The dashboard is more technical. This is where you’ll add products, create discount codes, and change your theme. You can change themes at any time, but bear in mind you will need to reformat your site’s content.
One major plus point with Shopify is its images. Product images are vital to sales, and Shopify has its own image editor which lets you crop, resize and add filters to images.
It also has free stock images for more generic banner photos and/or backgrounds.
Shopify offers 24/7 phone and live chat support, and can also be contacted through email or social media.
Your main resource for help, however, is Shopify’s excellent Help Center.
If you opt for Shopify’s Plus plan (we’ll talk more about that in a second), then you’ll receive your own dedicated support agent, known as an MSM (merchant success manager).
They act as your personal point of contact, and are intended for enterprise-level businesses who may have a more complex set-up process.
Truth be told, if you’re looking for something free, Shopify won’t be able to help – you’re better off checking out Big Cartel.
But, if you’re looking for a robust yet flexible online store builder that can help you grow your sales and manage administrative tasks, Shopify is a great choice.
Shopify offers a 14-day free trial alongside three core pricing plans: Basic Shopify, Shopify and Advanced Shopify.
Plans range from $29 to $299 depending on the amount of tools and support you need. The price also changes if you subscribe on a monthly or annual basis:
|Shopify Pricing Plans||Monthly ($/month)||1-Year ($/month)||Savings (%)||2-Years ($/month)||Savings (%)|
Think of it as loyalty discount. The longer you commit to Shopify, the more money you save.
Now, let’s get into what you actually get for your money – are Shopify’s plans good value?
If you consider the pricing of Shopify’s plans, the Abandoned Cart Recovery tool alone – which comes with the ‘Shopify’ and ‘Advanced Shopify’ plans – is worth the step up in price.
Shopify Lite lets you sell through an existing site – like a personal blog – or even through Facebook. Shopify Plus is designed for enterprise-level businesses and takes care of order management, giving you and your team more time to focus on marketing your products.
Still not sure which plan to go with? Why not sign up for a 14-day free trial and see how you get on?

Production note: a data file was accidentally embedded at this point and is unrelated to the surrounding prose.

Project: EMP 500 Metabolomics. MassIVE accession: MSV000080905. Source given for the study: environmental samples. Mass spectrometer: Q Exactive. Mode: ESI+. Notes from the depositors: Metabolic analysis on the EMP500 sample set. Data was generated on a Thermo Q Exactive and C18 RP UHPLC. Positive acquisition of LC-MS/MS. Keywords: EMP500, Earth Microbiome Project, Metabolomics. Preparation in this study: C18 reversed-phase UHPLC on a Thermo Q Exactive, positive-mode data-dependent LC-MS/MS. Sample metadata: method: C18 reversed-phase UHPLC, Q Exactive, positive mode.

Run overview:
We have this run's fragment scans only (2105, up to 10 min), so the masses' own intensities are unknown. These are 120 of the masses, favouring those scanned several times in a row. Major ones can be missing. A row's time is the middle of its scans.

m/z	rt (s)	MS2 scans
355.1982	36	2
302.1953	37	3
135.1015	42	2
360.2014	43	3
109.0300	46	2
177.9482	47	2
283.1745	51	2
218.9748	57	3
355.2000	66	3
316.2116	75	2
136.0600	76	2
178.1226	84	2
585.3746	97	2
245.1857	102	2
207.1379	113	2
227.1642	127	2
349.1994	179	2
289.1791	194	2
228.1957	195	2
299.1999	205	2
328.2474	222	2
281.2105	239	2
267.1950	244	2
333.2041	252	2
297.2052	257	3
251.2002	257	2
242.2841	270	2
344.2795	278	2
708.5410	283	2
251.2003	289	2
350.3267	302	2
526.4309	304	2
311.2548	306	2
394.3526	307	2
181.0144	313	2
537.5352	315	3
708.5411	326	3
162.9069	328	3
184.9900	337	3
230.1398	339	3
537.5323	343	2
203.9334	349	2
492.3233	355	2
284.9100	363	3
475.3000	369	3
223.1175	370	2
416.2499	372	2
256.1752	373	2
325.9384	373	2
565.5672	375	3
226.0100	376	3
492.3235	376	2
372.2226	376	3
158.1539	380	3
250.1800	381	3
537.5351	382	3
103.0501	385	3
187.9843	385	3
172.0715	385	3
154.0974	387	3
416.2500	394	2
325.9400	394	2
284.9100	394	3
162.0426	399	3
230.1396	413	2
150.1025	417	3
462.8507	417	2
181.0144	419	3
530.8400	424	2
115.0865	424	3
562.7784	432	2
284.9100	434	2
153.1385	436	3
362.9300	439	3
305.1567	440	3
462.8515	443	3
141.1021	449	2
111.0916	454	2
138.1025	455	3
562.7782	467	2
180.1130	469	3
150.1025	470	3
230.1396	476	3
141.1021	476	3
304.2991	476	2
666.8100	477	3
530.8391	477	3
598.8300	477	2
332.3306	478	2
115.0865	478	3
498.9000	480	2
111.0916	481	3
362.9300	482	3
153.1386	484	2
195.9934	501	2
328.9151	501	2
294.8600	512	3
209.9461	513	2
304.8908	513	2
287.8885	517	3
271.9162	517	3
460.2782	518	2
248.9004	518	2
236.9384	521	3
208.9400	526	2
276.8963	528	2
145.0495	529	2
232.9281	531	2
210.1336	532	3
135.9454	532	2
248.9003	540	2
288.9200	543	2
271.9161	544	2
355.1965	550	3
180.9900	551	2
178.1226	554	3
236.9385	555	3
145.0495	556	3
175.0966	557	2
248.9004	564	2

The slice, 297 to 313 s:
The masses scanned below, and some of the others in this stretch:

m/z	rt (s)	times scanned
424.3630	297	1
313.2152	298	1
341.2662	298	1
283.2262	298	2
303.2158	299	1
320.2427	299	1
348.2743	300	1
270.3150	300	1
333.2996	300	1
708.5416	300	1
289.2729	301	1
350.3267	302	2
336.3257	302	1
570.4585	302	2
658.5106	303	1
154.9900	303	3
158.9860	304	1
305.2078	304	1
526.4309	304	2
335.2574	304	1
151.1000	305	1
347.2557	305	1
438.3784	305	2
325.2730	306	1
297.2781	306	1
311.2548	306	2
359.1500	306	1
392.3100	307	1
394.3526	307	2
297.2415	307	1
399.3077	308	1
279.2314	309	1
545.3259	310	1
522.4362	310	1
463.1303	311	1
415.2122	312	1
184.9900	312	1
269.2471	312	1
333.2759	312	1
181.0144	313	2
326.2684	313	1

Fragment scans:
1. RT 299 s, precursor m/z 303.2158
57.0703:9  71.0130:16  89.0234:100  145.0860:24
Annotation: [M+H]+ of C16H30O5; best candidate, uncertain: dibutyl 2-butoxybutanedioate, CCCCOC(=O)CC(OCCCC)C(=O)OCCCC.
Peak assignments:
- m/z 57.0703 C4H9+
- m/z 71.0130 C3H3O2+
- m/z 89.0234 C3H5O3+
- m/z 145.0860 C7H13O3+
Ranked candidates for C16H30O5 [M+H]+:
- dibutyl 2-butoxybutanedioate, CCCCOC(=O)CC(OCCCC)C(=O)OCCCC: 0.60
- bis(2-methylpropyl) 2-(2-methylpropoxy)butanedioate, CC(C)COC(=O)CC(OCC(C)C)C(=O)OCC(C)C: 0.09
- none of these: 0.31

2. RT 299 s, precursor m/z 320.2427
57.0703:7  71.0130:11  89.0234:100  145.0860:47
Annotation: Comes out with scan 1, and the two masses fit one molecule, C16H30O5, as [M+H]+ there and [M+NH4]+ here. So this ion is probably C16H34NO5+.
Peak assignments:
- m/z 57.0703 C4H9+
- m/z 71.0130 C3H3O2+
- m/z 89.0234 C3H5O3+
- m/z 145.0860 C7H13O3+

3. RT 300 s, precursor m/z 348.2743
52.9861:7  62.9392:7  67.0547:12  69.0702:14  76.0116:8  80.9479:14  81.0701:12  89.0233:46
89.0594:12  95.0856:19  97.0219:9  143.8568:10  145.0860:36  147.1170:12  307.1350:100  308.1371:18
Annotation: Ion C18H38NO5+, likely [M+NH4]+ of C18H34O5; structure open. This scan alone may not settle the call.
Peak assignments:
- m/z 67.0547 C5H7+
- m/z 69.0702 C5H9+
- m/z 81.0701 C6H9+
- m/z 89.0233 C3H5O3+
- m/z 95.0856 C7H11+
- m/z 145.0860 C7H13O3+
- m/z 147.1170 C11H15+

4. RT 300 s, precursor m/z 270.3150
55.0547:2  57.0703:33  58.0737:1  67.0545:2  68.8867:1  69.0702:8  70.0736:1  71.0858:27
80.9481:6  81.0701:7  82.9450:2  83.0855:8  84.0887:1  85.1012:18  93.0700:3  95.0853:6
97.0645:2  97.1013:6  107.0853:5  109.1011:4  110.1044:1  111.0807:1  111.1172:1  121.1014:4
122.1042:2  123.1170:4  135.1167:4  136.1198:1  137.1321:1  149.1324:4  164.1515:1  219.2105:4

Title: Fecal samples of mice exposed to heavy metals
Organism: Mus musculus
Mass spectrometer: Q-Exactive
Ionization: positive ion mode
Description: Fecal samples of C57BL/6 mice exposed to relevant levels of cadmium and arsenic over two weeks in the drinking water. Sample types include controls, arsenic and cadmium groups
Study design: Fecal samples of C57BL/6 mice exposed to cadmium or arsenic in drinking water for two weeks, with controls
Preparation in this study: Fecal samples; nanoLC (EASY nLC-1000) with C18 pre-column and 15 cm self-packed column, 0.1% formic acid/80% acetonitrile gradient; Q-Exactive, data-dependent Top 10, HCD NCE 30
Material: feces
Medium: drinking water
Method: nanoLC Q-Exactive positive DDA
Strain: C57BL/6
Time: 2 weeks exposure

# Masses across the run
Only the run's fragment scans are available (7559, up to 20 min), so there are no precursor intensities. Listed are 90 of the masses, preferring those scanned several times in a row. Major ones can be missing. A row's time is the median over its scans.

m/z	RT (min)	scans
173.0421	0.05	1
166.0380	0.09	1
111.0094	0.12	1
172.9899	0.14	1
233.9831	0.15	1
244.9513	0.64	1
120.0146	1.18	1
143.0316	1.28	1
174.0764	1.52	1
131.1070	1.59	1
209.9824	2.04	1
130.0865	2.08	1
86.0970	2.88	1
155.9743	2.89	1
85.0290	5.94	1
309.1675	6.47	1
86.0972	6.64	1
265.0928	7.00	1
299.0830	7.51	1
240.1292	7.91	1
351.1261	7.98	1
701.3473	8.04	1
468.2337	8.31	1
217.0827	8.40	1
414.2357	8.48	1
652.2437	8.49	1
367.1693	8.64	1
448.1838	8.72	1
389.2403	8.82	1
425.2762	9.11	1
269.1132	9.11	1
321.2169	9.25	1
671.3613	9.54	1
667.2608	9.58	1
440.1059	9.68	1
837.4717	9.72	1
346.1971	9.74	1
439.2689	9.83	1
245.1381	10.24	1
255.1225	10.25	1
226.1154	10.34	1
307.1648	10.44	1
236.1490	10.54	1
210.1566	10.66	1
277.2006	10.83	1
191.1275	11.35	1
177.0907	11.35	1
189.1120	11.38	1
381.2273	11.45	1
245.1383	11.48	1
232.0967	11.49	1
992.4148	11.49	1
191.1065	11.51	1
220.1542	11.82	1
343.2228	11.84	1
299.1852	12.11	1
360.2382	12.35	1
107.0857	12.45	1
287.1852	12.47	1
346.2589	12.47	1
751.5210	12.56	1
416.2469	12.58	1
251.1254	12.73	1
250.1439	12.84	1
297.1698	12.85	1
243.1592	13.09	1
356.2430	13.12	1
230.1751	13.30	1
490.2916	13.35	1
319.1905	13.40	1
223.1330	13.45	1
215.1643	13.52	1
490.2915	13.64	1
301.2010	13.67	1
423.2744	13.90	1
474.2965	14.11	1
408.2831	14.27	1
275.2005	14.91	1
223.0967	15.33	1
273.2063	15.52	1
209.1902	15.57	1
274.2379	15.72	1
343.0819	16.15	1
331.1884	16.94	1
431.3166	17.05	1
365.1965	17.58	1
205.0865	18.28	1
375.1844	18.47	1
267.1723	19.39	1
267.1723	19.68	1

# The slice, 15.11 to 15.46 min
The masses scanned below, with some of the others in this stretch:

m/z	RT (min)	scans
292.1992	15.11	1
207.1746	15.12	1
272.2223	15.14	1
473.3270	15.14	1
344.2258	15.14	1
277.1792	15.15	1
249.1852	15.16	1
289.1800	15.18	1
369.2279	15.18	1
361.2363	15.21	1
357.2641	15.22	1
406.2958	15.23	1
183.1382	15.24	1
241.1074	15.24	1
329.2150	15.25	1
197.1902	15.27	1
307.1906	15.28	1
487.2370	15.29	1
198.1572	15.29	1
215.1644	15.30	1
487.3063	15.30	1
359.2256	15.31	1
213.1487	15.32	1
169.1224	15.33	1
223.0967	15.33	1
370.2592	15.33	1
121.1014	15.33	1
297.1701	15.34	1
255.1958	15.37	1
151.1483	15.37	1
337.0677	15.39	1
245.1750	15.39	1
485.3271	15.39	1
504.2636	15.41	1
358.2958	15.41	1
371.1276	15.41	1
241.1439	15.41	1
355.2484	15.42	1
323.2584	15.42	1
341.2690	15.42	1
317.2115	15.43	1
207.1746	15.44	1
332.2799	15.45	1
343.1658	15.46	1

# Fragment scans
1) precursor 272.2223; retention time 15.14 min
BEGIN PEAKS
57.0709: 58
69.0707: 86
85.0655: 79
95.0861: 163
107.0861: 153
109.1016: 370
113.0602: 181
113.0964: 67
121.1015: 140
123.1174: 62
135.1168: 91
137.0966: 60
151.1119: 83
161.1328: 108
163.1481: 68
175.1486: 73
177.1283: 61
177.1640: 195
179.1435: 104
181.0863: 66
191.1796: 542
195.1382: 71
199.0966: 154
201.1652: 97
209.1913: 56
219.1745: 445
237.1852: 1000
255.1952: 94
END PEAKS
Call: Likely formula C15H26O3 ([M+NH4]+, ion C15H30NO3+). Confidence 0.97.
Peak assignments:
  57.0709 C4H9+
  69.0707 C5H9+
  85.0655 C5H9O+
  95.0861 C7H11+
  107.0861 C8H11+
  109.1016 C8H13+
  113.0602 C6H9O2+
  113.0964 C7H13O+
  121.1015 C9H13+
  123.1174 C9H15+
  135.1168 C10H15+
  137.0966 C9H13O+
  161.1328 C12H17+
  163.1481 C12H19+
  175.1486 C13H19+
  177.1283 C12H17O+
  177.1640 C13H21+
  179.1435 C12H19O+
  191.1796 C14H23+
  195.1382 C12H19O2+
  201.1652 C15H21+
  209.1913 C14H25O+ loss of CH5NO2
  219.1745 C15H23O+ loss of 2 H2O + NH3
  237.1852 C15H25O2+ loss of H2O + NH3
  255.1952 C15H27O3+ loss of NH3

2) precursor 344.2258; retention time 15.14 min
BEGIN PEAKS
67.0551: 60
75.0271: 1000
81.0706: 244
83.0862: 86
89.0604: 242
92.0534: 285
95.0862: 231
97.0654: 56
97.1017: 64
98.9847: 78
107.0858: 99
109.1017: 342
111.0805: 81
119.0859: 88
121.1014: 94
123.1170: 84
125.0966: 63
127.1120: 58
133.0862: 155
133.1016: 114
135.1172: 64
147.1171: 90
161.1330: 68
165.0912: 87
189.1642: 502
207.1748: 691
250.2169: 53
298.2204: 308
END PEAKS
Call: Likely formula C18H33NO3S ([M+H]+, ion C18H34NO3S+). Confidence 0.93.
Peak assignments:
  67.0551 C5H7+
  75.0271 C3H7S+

From powerful management tools and well-designed themes to world-class apps and features, Shopify really is the best all-round ecommerce website builder on the market.
Shopify is designed for big businesses and small ones who have aspirations to grow. Its analytical and management tools help you keep track of everything, and there’s a ton of features that can help you scale up quickly.
Its pricing plans may seem expensive compared to other products out there, but for what you’re getting, they’re good value for money. Besides, if you’re really serious about selling, your profits will make the monthly fee feel like a drop in the ocean.
From our research, Shopify had the best sales features and customer score of any builder.
All in all, we can’t recommend Shopify highly enough. But don’t just take our word for it – sign up for a 14-day free trial today and try it yourself.
Website trends are constantly changing, and what’s in today may be outdated tomorrow. Shopify ensures it keeps on top of any and all changes, updating features and releasing new apps constantly, so you can make sure your site stays ahead of the curve.
You don’t want to be forking out hundreds (maybe even thousands) for a web developer to perform updates every two years. With Shopify, you’re in total control.
Don’t worry – as long as you upgrade to one of Shopify’s premium plans within the 14-day free trial, all your content will be carried over. Two weeks should give you plenty of time to decide if Shopify’s the right product for you, before committing to investing in it!
Good question. Wix, similar to other platforms like Squarespace and Weebly, is a website builder that offers ecommerce functionality. Shopify is purpose built for ecommerce, meaning that if you want an online store, it’s your best bet.
If, however, you want a website and just the option to sell a few products on the side, Wix eCommerce is definitely worth exploring further.